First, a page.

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In a crowded presidential primary, how much do home state endorsements matter?

Sen. Kirsten Gillibrand's first home state endorsement comes two months after she launched her exploratory committee and the same day as her official 2020 campaign launch.

Sen. Kirsten Gillibrand (D-NY) is running for president. Two months into the campaign, she secured her first endorsement from her home state. CREDIT: Scott Olson/Getty Images
Sen. Kirsten Gillibrand (D-NY) is running for president. Two months into the campaign, she secured her first endorsement from her home state. CREDIT: Scott Olson/Getty Images

For weeks, the 2020 candidates have been racking up endorsements from their home state delegations. Two months into her presidential campaign, Sen. Kirsten Gillibrand (D-NY) finally received one too — from fellow New York lawmaker Carolyn Maloney.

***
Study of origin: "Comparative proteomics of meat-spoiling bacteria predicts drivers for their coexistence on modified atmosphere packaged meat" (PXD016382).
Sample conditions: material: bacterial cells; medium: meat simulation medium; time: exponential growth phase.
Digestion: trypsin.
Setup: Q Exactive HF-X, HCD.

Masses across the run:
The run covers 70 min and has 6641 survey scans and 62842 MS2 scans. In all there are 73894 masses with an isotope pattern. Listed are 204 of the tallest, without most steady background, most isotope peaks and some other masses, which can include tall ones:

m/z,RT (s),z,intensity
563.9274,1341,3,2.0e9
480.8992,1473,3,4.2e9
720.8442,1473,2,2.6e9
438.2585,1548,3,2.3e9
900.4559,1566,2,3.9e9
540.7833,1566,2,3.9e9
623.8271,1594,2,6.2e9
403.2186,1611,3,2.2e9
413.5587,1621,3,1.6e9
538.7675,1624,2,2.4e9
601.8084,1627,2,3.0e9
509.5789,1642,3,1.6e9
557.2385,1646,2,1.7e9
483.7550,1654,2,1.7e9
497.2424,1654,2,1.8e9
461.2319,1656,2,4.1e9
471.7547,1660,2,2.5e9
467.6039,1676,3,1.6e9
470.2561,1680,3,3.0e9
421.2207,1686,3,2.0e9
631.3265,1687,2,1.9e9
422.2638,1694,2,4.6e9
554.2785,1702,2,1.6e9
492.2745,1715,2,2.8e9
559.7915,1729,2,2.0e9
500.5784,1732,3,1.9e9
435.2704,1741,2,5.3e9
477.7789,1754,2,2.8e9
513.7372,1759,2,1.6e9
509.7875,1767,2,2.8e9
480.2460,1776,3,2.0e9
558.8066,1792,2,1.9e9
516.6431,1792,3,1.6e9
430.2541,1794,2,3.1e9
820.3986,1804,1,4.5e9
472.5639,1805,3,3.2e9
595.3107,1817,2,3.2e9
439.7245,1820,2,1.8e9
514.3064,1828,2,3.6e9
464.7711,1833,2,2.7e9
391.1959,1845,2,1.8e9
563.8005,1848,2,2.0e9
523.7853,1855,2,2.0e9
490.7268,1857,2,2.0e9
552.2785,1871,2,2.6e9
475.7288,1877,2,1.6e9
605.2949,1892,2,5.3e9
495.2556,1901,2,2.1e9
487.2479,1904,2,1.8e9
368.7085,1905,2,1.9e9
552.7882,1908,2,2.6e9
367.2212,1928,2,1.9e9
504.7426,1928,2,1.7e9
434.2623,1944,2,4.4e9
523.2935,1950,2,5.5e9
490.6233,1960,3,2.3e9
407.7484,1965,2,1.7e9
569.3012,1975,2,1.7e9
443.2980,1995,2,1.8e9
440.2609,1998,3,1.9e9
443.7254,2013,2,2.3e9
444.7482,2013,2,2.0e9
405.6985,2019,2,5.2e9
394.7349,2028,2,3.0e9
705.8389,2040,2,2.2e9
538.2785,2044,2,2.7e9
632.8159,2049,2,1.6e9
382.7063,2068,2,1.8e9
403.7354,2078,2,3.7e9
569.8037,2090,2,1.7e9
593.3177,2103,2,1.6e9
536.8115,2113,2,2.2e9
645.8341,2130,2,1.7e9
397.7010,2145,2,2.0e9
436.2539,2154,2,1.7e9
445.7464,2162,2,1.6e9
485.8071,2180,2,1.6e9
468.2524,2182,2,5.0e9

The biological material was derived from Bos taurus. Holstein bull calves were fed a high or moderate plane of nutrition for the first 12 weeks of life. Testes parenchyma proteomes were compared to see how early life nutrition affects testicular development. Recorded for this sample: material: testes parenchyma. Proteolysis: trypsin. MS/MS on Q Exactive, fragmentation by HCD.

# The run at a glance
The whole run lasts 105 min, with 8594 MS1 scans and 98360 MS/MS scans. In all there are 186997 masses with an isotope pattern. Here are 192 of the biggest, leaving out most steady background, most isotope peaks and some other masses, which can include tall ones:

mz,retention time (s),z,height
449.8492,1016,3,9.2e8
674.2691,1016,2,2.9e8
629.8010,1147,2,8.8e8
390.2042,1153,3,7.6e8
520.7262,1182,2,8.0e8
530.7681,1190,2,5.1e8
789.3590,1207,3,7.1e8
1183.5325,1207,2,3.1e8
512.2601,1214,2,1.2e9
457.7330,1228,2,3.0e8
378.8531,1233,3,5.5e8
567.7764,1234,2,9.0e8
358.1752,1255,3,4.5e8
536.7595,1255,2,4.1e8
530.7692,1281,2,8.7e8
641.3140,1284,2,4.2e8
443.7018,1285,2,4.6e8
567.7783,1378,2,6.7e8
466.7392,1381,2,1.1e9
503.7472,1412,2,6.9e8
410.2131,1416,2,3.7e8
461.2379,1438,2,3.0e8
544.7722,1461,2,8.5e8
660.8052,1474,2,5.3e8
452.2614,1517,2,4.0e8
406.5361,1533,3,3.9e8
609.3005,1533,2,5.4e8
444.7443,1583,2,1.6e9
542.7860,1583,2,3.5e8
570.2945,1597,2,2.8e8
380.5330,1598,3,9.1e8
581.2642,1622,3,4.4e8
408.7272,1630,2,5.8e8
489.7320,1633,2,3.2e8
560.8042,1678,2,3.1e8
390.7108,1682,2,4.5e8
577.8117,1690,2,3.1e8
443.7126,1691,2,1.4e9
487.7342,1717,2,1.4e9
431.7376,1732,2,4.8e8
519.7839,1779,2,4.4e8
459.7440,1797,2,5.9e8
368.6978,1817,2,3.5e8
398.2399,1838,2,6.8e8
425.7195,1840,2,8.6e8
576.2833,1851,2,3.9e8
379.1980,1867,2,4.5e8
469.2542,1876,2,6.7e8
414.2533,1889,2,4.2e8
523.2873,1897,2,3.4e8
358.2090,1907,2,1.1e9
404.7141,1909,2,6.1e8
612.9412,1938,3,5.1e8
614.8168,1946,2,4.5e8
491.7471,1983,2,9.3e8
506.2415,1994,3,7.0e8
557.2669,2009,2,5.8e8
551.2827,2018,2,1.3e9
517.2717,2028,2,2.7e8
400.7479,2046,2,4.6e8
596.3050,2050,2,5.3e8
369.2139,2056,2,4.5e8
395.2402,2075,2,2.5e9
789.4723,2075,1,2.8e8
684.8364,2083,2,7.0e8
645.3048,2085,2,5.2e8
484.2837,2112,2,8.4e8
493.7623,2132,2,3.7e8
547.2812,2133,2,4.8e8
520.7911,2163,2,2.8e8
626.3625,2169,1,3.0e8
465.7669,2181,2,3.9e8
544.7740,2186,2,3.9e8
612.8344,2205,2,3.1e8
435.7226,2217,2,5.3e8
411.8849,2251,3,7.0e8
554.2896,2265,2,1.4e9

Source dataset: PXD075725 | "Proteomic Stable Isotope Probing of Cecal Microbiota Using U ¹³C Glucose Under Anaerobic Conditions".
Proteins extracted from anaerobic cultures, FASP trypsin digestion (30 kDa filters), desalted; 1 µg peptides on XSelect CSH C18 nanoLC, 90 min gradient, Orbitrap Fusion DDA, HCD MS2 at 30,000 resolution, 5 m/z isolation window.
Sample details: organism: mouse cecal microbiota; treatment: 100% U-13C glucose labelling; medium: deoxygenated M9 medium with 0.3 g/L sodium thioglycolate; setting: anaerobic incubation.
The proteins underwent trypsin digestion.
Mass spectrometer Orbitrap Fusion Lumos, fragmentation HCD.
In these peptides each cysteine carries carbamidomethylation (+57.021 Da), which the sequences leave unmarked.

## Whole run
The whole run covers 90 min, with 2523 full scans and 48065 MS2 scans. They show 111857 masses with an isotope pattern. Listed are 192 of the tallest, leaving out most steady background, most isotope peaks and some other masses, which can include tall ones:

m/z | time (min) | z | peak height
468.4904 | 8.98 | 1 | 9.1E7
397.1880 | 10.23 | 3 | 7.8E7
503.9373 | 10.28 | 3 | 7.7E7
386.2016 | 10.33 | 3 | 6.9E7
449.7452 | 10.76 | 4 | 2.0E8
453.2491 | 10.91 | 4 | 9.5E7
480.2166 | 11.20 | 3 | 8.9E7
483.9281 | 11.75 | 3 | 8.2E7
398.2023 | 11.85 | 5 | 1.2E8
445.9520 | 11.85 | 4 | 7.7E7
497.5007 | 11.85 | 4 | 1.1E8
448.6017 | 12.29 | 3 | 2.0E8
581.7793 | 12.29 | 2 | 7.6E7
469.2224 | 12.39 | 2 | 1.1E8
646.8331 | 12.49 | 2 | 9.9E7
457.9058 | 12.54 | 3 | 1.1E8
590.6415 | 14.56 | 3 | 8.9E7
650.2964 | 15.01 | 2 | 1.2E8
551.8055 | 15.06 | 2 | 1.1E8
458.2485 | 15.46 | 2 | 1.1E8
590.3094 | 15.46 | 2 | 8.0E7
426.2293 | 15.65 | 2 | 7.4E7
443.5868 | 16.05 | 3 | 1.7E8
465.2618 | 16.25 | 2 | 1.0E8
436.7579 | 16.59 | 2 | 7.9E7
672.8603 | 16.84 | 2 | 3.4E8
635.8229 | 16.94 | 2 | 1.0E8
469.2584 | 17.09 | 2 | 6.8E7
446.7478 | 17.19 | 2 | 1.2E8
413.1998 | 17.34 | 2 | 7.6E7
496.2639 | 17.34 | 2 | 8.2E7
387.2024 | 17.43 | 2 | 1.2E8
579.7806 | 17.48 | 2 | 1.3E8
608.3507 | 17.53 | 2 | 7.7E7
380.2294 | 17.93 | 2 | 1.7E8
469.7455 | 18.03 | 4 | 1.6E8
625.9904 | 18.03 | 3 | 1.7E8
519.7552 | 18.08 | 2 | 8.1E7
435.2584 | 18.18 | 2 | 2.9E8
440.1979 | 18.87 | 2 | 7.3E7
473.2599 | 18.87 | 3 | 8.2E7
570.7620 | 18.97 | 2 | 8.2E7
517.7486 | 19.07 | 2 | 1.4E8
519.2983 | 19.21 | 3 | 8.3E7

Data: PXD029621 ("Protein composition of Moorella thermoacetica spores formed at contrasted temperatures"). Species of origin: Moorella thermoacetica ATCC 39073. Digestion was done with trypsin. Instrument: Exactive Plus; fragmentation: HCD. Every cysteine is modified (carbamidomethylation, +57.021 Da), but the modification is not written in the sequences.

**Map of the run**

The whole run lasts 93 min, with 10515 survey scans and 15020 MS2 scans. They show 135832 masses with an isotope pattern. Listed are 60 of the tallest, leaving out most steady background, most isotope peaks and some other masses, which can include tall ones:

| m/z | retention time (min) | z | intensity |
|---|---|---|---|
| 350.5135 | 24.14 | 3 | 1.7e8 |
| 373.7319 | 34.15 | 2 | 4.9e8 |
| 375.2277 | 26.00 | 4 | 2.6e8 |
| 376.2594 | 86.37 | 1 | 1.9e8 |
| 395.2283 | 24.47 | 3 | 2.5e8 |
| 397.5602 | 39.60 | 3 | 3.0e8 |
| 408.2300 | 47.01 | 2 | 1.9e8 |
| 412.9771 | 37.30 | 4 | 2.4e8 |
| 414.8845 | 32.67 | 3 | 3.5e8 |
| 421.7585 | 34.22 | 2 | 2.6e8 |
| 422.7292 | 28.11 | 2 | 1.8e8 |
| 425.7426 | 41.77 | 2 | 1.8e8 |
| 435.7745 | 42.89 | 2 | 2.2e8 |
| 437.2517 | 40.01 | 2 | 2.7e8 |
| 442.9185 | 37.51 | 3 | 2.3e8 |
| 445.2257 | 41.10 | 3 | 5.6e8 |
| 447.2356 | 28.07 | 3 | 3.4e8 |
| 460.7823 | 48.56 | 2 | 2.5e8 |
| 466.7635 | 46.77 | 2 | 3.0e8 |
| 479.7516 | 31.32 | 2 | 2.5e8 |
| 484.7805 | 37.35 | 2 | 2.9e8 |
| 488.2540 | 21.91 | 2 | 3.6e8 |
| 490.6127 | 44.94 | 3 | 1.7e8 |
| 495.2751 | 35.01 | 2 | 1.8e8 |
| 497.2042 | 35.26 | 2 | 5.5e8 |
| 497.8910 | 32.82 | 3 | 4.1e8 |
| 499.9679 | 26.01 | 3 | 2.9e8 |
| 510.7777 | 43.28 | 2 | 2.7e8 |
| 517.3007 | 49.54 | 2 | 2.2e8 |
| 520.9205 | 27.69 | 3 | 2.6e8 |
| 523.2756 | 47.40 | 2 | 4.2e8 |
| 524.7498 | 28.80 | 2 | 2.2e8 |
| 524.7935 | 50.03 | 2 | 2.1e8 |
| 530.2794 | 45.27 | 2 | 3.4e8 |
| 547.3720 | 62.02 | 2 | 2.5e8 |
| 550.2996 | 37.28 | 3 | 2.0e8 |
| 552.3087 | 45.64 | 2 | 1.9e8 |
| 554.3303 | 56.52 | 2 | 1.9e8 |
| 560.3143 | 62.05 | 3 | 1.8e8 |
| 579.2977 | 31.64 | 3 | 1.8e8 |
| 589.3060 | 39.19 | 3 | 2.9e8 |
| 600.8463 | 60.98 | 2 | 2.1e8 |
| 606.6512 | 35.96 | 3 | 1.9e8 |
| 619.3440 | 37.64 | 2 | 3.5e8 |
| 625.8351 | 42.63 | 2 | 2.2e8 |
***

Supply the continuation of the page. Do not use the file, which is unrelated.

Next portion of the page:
“I am proud to endorse my friend @SenGillibrand to be our next President and the nation’s first woman President,” Rep. Maloney tweeted Sunday. “I saw tenacity when we fought together to pass the 9/11 Health bill and know she has what it takes to defeat Trump.”

Maloney’s announcement came the same day Gillibrand made her presidential campaign official, moving out of the exploratory phase.